Clagett v. Kilbourne,
66 U.S. 346 (1861)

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U.S. Supreme Court

Clagett v. Kilbourne, 66 U.S. 1 Black 346 346 (1861)

Clagett v. Kilbourne

66 U.S. (1 Black) 346


1. A joint stock company formed for the purpose of buying and selling lands is a partnership.

2. The separate creditor of a member of an association dealing in lands has the same rights, and no others, against his debtor's share in the lands of the association that the separate creditors have against the partnership goods of an ordinary mercantile firm.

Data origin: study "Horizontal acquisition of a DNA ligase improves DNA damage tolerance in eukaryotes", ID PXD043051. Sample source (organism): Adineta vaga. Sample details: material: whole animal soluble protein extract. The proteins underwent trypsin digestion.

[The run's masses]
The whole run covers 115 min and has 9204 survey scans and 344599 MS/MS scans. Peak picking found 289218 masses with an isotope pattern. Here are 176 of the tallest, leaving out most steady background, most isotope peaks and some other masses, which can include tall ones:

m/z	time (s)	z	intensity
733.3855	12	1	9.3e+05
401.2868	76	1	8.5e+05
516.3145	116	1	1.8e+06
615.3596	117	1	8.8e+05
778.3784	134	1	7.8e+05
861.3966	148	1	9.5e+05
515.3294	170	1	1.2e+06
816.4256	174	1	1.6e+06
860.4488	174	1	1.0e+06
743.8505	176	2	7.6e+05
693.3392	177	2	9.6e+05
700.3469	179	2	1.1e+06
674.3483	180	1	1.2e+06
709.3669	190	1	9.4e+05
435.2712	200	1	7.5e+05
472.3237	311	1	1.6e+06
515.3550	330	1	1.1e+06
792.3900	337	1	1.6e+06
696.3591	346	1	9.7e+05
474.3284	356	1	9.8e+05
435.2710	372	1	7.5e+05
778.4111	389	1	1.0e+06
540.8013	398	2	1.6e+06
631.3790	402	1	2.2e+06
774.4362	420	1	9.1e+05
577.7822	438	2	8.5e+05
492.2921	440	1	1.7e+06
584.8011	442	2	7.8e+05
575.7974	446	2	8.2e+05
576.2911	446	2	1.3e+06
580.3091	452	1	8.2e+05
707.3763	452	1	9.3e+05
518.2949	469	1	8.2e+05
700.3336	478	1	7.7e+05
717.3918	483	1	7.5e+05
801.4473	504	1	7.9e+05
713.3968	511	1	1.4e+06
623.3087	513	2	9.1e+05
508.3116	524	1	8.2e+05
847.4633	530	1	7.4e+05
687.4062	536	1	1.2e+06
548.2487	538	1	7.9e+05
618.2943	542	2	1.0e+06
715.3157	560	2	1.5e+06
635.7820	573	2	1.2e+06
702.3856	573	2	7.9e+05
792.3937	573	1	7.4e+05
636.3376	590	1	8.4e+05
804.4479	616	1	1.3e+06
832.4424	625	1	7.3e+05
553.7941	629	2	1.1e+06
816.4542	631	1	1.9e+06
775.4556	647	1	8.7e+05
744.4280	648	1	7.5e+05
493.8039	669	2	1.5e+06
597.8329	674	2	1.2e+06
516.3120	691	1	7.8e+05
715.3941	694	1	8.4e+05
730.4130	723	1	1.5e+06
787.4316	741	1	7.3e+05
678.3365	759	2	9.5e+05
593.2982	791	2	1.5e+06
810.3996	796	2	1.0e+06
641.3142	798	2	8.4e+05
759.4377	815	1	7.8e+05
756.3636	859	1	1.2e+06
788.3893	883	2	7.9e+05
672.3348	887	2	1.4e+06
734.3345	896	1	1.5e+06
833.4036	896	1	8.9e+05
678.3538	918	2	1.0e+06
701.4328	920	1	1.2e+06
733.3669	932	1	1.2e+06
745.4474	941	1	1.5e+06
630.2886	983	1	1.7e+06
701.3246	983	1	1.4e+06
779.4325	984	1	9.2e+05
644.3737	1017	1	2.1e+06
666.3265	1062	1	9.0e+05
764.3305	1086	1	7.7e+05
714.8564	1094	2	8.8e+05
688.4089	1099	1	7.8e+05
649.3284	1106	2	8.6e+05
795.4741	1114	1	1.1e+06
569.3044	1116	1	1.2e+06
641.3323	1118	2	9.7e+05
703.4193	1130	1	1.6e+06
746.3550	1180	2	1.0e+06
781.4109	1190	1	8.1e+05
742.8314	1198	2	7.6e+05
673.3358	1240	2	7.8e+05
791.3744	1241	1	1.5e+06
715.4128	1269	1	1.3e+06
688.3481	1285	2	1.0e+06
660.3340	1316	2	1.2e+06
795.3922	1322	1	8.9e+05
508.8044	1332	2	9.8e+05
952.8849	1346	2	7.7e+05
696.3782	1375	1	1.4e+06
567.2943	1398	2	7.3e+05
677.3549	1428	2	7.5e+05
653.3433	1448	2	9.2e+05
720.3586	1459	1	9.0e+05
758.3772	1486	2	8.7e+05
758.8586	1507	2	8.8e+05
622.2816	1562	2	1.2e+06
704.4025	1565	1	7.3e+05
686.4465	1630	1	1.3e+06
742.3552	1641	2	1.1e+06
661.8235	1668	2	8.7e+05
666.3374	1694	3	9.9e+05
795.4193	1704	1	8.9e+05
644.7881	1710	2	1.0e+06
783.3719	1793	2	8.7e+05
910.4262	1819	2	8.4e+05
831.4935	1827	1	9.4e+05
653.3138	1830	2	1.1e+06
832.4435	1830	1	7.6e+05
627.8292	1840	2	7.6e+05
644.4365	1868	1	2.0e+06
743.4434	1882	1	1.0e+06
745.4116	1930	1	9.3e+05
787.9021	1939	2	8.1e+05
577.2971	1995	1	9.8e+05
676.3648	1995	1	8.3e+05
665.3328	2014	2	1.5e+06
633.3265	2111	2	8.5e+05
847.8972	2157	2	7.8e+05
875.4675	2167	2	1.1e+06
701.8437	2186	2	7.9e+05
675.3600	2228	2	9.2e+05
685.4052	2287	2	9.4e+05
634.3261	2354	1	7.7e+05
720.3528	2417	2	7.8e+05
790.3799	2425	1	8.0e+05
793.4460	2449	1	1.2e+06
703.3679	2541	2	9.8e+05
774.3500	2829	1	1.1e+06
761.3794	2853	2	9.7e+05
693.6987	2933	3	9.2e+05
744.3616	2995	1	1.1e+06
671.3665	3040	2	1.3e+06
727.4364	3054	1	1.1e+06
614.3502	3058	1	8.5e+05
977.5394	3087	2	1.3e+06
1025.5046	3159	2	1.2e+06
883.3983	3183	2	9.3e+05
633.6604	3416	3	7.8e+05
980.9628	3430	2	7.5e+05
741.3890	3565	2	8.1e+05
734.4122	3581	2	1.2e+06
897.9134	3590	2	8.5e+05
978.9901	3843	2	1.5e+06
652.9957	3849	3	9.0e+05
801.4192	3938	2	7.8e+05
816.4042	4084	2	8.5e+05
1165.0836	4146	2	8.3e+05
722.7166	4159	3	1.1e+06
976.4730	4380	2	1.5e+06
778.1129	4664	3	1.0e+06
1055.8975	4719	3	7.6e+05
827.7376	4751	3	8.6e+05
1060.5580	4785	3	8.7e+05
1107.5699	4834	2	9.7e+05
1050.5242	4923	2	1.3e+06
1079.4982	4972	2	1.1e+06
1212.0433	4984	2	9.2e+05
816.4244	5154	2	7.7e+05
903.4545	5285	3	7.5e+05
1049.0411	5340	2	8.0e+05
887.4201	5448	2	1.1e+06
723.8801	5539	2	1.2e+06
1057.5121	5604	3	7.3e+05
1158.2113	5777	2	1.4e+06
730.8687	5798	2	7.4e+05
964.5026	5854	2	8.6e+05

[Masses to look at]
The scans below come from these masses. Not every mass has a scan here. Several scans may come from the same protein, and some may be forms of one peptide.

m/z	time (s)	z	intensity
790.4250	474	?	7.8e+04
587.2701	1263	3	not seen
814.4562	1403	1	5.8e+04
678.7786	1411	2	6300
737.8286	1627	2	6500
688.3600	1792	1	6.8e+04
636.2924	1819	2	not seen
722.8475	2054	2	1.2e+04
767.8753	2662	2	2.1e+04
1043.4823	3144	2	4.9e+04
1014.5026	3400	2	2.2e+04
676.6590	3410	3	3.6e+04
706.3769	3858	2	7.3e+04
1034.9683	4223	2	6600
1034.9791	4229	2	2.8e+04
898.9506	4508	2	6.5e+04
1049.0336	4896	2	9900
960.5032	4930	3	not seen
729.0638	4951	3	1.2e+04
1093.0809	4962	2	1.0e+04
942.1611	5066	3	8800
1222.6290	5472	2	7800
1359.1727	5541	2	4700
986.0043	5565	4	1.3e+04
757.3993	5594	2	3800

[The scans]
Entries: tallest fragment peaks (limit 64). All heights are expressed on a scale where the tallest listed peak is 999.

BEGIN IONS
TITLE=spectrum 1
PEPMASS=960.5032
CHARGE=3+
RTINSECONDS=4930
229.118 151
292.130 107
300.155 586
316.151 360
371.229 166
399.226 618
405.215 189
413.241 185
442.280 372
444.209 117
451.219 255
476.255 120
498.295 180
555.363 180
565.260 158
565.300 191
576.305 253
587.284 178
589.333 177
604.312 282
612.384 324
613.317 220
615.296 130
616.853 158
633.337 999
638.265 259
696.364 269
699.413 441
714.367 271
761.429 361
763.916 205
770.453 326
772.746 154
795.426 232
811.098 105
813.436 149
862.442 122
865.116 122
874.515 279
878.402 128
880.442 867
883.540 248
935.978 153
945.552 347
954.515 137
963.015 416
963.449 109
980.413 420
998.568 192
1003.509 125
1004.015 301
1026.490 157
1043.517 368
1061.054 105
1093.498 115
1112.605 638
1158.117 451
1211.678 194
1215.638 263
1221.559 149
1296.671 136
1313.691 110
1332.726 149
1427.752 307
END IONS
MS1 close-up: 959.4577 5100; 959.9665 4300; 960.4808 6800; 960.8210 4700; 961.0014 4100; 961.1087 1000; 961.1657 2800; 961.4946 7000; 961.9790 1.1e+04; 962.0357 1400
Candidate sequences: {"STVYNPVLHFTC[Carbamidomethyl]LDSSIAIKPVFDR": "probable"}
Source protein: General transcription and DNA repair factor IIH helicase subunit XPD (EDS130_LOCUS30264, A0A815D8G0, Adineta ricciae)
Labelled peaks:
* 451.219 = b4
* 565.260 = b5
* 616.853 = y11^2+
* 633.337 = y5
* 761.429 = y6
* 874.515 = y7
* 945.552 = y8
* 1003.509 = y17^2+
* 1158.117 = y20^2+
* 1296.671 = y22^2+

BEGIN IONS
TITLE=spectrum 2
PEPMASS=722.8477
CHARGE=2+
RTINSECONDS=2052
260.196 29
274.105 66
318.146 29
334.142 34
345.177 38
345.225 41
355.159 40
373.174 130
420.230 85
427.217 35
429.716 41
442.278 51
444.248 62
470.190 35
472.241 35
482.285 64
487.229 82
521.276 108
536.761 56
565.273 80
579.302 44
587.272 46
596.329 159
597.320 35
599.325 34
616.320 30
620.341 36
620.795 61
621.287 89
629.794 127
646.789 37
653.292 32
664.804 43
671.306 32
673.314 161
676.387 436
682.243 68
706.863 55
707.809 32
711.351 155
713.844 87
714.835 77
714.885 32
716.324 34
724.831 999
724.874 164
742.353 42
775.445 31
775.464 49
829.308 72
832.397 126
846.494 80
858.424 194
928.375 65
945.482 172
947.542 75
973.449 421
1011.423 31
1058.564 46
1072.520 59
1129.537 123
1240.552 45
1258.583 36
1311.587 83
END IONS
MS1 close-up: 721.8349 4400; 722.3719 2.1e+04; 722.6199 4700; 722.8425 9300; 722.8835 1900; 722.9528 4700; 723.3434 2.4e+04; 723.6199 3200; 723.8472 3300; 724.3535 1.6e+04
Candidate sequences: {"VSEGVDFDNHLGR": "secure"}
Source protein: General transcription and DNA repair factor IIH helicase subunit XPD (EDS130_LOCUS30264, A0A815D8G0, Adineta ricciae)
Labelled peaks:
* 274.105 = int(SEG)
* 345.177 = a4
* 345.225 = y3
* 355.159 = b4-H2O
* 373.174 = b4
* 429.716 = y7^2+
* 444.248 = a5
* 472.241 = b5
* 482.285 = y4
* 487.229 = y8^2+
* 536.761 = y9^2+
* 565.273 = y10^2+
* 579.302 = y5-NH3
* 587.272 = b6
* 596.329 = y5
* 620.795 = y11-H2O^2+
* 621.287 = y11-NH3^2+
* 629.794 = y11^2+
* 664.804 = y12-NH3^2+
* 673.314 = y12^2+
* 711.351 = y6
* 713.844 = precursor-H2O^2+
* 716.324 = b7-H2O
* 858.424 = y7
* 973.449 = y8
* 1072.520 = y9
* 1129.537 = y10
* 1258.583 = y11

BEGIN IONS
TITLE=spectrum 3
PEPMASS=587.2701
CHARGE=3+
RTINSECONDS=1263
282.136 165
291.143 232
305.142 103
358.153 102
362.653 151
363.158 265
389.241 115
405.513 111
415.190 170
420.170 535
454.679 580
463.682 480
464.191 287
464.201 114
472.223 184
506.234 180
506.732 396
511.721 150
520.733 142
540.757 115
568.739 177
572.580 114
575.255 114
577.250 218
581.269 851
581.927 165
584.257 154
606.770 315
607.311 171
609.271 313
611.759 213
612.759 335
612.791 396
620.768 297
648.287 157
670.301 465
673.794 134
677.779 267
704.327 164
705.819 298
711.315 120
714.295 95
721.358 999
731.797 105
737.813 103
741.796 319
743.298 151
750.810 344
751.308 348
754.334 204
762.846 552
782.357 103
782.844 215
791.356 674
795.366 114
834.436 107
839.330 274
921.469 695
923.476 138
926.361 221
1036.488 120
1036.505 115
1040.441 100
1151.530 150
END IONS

3. The creditor may levy his execution on his debtor's share of the joint property, but he sells only the debtor's interest in it, after payment of all the partnership debts.

4. The purchaser under the execution takes the estate which the judgment debtor would have been entitled to after a final settlement of the partnership accounts.

5. The purchaser of one partner's share or interest in the lands of an association cannot maintain ejectment for it; his remedy is in equity, where he may call for an account, and thus entitle himself to all that the judgment debtor could have claimed after payment of the partnership liabilities.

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